The caveat for the Bears is that they’re not shopping for a quarterback, and seven of the next eight teams picking after them need one. It’s a perfect opportunity for Poles to trade down, acquire more assets and still get the player he would’ve taken first overall. If he swings a deal with the Colts at No. 4, he’d almost certainly still be able to take Alabama defensive end Will Anderson or Georgia defensive tackle Jalen Carter. It’s possible he’d still have his choice of the two.

The Bears were last in the NFL in sacks and second-worst against the run, so Anderson or Carter would fit an enormous and urgent need. There’s no wrong answer between the two. Since pass rusher is the second-most important position on the roster, go with Anderson.

Second round, No. 56 overall

Almost every move Poles made in his first year on the job was with an eye on maximizing his opportunity this offseason, but there was one outlier: sending the Bears’ second-round pick to the Steelers for wide receiver Chase Claypool.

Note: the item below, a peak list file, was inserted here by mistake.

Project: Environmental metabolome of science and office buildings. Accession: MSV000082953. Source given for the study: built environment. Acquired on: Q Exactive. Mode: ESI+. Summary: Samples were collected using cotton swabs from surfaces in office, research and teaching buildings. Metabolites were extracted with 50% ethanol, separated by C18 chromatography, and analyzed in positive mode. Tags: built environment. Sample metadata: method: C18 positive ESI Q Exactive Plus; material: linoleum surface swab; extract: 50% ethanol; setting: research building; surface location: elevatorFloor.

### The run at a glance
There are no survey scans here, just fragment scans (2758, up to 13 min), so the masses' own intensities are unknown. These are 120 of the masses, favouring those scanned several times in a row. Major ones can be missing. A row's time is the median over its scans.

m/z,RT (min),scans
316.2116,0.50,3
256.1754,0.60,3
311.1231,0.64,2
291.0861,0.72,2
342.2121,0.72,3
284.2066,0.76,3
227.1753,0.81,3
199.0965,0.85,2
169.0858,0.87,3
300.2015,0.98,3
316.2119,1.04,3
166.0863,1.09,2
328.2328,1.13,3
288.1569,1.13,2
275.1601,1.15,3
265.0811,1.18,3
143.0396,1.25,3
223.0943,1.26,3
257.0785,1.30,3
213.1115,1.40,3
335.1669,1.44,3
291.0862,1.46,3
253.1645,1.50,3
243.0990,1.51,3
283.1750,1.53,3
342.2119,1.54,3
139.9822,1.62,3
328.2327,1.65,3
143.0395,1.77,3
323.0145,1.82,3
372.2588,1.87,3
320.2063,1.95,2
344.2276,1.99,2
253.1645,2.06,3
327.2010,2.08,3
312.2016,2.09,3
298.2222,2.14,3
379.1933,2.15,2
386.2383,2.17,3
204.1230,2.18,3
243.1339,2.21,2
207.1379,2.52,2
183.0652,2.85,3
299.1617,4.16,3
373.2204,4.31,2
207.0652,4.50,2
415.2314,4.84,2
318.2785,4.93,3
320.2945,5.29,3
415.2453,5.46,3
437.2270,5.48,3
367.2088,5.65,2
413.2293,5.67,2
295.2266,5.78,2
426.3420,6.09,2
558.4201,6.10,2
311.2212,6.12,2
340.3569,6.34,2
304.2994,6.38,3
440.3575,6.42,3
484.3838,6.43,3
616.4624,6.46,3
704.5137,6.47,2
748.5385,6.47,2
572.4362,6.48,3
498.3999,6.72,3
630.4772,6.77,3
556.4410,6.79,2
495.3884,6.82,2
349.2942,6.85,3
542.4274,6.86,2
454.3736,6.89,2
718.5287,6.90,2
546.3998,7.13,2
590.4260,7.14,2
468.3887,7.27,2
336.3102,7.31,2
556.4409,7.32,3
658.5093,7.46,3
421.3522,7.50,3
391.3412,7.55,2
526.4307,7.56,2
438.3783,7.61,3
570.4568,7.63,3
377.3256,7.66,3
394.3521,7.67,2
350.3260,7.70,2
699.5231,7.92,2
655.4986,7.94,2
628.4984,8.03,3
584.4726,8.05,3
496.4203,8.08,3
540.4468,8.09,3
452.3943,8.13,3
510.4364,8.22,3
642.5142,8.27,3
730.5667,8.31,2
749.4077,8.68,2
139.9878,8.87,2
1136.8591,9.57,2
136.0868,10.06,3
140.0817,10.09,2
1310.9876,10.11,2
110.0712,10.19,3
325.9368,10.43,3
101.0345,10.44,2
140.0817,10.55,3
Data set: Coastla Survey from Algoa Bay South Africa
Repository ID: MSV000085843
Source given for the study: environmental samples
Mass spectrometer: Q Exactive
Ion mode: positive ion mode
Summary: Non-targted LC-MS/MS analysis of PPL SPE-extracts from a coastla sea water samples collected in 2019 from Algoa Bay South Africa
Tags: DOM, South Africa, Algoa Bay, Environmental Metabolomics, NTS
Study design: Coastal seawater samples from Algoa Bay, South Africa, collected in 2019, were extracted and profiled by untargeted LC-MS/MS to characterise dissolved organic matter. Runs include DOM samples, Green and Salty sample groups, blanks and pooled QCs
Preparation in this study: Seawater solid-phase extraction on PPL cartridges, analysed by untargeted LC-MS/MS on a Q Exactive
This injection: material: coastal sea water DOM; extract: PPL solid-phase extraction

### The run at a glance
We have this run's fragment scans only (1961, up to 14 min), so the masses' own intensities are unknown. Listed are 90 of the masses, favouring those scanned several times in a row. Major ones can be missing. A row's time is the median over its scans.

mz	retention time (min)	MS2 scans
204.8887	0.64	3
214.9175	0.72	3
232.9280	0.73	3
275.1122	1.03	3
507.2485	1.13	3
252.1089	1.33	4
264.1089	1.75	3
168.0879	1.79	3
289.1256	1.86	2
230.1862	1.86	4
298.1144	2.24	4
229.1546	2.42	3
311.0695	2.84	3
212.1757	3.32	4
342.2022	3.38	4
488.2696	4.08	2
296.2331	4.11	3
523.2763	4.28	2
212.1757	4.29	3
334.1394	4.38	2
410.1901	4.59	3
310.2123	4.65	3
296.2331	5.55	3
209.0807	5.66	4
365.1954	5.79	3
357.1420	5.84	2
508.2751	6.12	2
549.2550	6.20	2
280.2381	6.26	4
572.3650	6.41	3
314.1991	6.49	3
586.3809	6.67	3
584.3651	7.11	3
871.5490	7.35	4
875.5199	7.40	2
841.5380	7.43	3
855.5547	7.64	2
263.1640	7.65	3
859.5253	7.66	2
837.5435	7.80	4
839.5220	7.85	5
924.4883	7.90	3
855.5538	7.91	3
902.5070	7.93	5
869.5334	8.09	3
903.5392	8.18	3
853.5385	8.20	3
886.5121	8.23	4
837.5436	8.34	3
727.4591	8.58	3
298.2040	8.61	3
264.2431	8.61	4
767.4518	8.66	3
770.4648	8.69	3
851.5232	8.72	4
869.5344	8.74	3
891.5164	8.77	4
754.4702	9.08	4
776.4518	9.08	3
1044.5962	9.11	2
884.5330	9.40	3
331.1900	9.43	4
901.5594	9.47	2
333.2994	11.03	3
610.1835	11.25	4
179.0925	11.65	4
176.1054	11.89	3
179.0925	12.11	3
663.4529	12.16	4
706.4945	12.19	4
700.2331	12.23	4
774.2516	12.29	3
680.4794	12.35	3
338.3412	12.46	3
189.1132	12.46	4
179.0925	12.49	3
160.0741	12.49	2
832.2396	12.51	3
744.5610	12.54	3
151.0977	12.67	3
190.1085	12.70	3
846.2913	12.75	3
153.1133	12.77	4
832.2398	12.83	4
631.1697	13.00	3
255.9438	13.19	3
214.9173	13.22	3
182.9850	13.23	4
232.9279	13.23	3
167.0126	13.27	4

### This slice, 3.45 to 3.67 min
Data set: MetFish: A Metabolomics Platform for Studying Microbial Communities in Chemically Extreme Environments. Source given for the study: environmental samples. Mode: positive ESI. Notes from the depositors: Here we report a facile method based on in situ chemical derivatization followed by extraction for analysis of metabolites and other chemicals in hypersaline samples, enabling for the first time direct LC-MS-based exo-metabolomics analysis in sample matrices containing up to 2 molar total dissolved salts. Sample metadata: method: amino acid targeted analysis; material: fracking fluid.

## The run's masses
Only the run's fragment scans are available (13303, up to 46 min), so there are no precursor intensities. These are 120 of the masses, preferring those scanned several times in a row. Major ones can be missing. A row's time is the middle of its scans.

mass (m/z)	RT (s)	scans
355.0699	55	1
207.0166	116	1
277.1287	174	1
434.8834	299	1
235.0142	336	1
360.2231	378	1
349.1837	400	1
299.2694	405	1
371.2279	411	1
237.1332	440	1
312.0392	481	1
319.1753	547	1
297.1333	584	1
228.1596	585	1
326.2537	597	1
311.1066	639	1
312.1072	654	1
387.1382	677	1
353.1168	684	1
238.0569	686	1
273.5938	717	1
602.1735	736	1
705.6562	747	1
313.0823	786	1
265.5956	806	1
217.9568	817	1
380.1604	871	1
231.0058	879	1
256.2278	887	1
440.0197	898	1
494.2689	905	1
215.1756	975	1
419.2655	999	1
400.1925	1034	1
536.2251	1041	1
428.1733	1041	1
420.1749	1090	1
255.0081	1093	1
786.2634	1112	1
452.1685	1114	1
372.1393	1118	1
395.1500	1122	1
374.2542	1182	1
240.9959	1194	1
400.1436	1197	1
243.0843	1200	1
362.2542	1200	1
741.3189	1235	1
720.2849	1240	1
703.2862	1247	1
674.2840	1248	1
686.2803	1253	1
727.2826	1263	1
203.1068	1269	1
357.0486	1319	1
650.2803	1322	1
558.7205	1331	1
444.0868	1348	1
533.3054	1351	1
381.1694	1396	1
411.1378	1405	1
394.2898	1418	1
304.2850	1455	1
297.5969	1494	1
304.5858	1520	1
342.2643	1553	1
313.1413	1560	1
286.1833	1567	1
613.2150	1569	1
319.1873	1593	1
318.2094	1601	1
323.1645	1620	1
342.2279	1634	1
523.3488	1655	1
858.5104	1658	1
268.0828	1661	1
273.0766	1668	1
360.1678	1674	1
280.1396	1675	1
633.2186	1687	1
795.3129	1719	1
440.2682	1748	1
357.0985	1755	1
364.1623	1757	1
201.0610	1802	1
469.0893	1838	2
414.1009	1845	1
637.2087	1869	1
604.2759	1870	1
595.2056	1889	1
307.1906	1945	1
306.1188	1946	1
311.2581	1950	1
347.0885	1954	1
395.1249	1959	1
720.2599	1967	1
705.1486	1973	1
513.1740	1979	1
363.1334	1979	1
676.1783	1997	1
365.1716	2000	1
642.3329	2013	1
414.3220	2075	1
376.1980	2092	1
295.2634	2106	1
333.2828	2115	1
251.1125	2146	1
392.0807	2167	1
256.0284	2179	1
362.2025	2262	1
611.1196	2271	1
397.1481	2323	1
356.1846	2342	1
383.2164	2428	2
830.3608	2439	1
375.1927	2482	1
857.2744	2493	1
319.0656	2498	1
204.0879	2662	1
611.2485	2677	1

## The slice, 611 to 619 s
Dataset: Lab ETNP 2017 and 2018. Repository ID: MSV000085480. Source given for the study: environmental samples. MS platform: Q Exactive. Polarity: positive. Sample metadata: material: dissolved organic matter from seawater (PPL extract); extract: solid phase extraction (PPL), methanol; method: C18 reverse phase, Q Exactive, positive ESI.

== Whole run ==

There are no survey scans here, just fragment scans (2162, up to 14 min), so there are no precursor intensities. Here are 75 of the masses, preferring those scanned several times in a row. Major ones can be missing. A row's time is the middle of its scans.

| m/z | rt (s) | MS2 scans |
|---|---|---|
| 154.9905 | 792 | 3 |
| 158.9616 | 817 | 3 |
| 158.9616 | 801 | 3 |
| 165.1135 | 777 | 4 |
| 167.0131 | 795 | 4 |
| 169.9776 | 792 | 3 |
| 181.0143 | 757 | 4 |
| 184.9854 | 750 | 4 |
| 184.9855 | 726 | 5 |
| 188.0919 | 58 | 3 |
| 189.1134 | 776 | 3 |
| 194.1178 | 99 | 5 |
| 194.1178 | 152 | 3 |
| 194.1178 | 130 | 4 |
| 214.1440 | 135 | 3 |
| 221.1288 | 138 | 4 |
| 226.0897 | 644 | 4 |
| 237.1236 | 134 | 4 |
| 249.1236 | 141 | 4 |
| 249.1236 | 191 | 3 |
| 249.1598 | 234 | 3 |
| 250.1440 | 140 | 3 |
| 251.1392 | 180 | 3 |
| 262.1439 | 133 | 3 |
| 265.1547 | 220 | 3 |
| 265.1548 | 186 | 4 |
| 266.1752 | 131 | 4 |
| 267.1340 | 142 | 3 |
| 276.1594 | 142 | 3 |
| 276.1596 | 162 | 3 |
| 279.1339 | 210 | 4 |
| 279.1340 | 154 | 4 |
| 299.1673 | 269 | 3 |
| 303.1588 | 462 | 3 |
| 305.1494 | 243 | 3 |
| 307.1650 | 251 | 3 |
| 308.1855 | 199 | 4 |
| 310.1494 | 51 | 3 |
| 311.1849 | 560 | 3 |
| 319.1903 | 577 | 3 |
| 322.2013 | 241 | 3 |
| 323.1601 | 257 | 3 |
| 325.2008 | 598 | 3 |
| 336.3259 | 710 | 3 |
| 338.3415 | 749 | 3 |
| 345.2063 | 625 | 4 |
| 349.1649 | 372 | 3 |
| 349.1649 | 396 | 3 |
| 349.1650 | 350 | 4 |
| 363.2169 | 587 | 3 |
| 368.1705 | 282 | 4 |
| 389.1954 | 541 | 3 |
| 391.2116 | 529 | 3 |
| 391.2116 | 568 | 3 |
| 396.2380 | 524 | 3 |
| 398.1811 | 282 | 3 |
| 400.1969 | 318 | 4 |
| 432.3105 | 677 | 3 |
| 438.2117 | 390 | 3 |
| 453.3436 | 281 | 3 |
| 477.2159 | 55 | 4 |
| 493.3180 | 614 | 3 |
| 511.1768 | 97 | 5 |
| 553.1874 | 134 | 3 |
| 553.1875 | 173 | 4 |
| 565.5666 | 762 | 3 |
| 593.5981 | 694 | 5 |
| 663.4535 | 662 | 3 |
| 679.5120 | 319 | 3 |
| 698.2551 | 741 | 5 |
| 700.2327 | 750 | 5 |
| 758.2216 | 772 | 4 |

While he justified it because he was unimpressed by the upcoming free-agent class at wide receiver, Poles might’ve hesitated a bit more had he known how high that pick would be. Since the Dolphins got their first-round pick stripped by the NFL for tampering, the Bears’ second-rounder would’ve been No. 32 overall. This second-round pick came from the Ravens when Poles offloaded All-Pro linebacker Roquan Smith.

At this point, Poles probably will have to add a receiver by trade as teams did when they picked up A.J. Brown, Tyreek Hill and Davante Adams last year. So with this pick, he needs to help Fields by upgrading the line with Ohio State center Luke Wypler.

Third round, No. 65 overall

If the Bears don’t take Carter at the top of the draft, they can still get a forceful defensive tackle in the middle of the draft. Former Bears star Akiem Hicks was a third-round pick, as was Eagles defensive tackle Javon Hargrave — a seven-year starter and one-time Pro Bowl pick.

Bowling Green’s Karl Brooks would be a good target with this pick. He’s 6-foot-4, 300 pounds and had 30 1/2 tackles for loss over his final two seasons and has the versatility to line up at defensive end, too.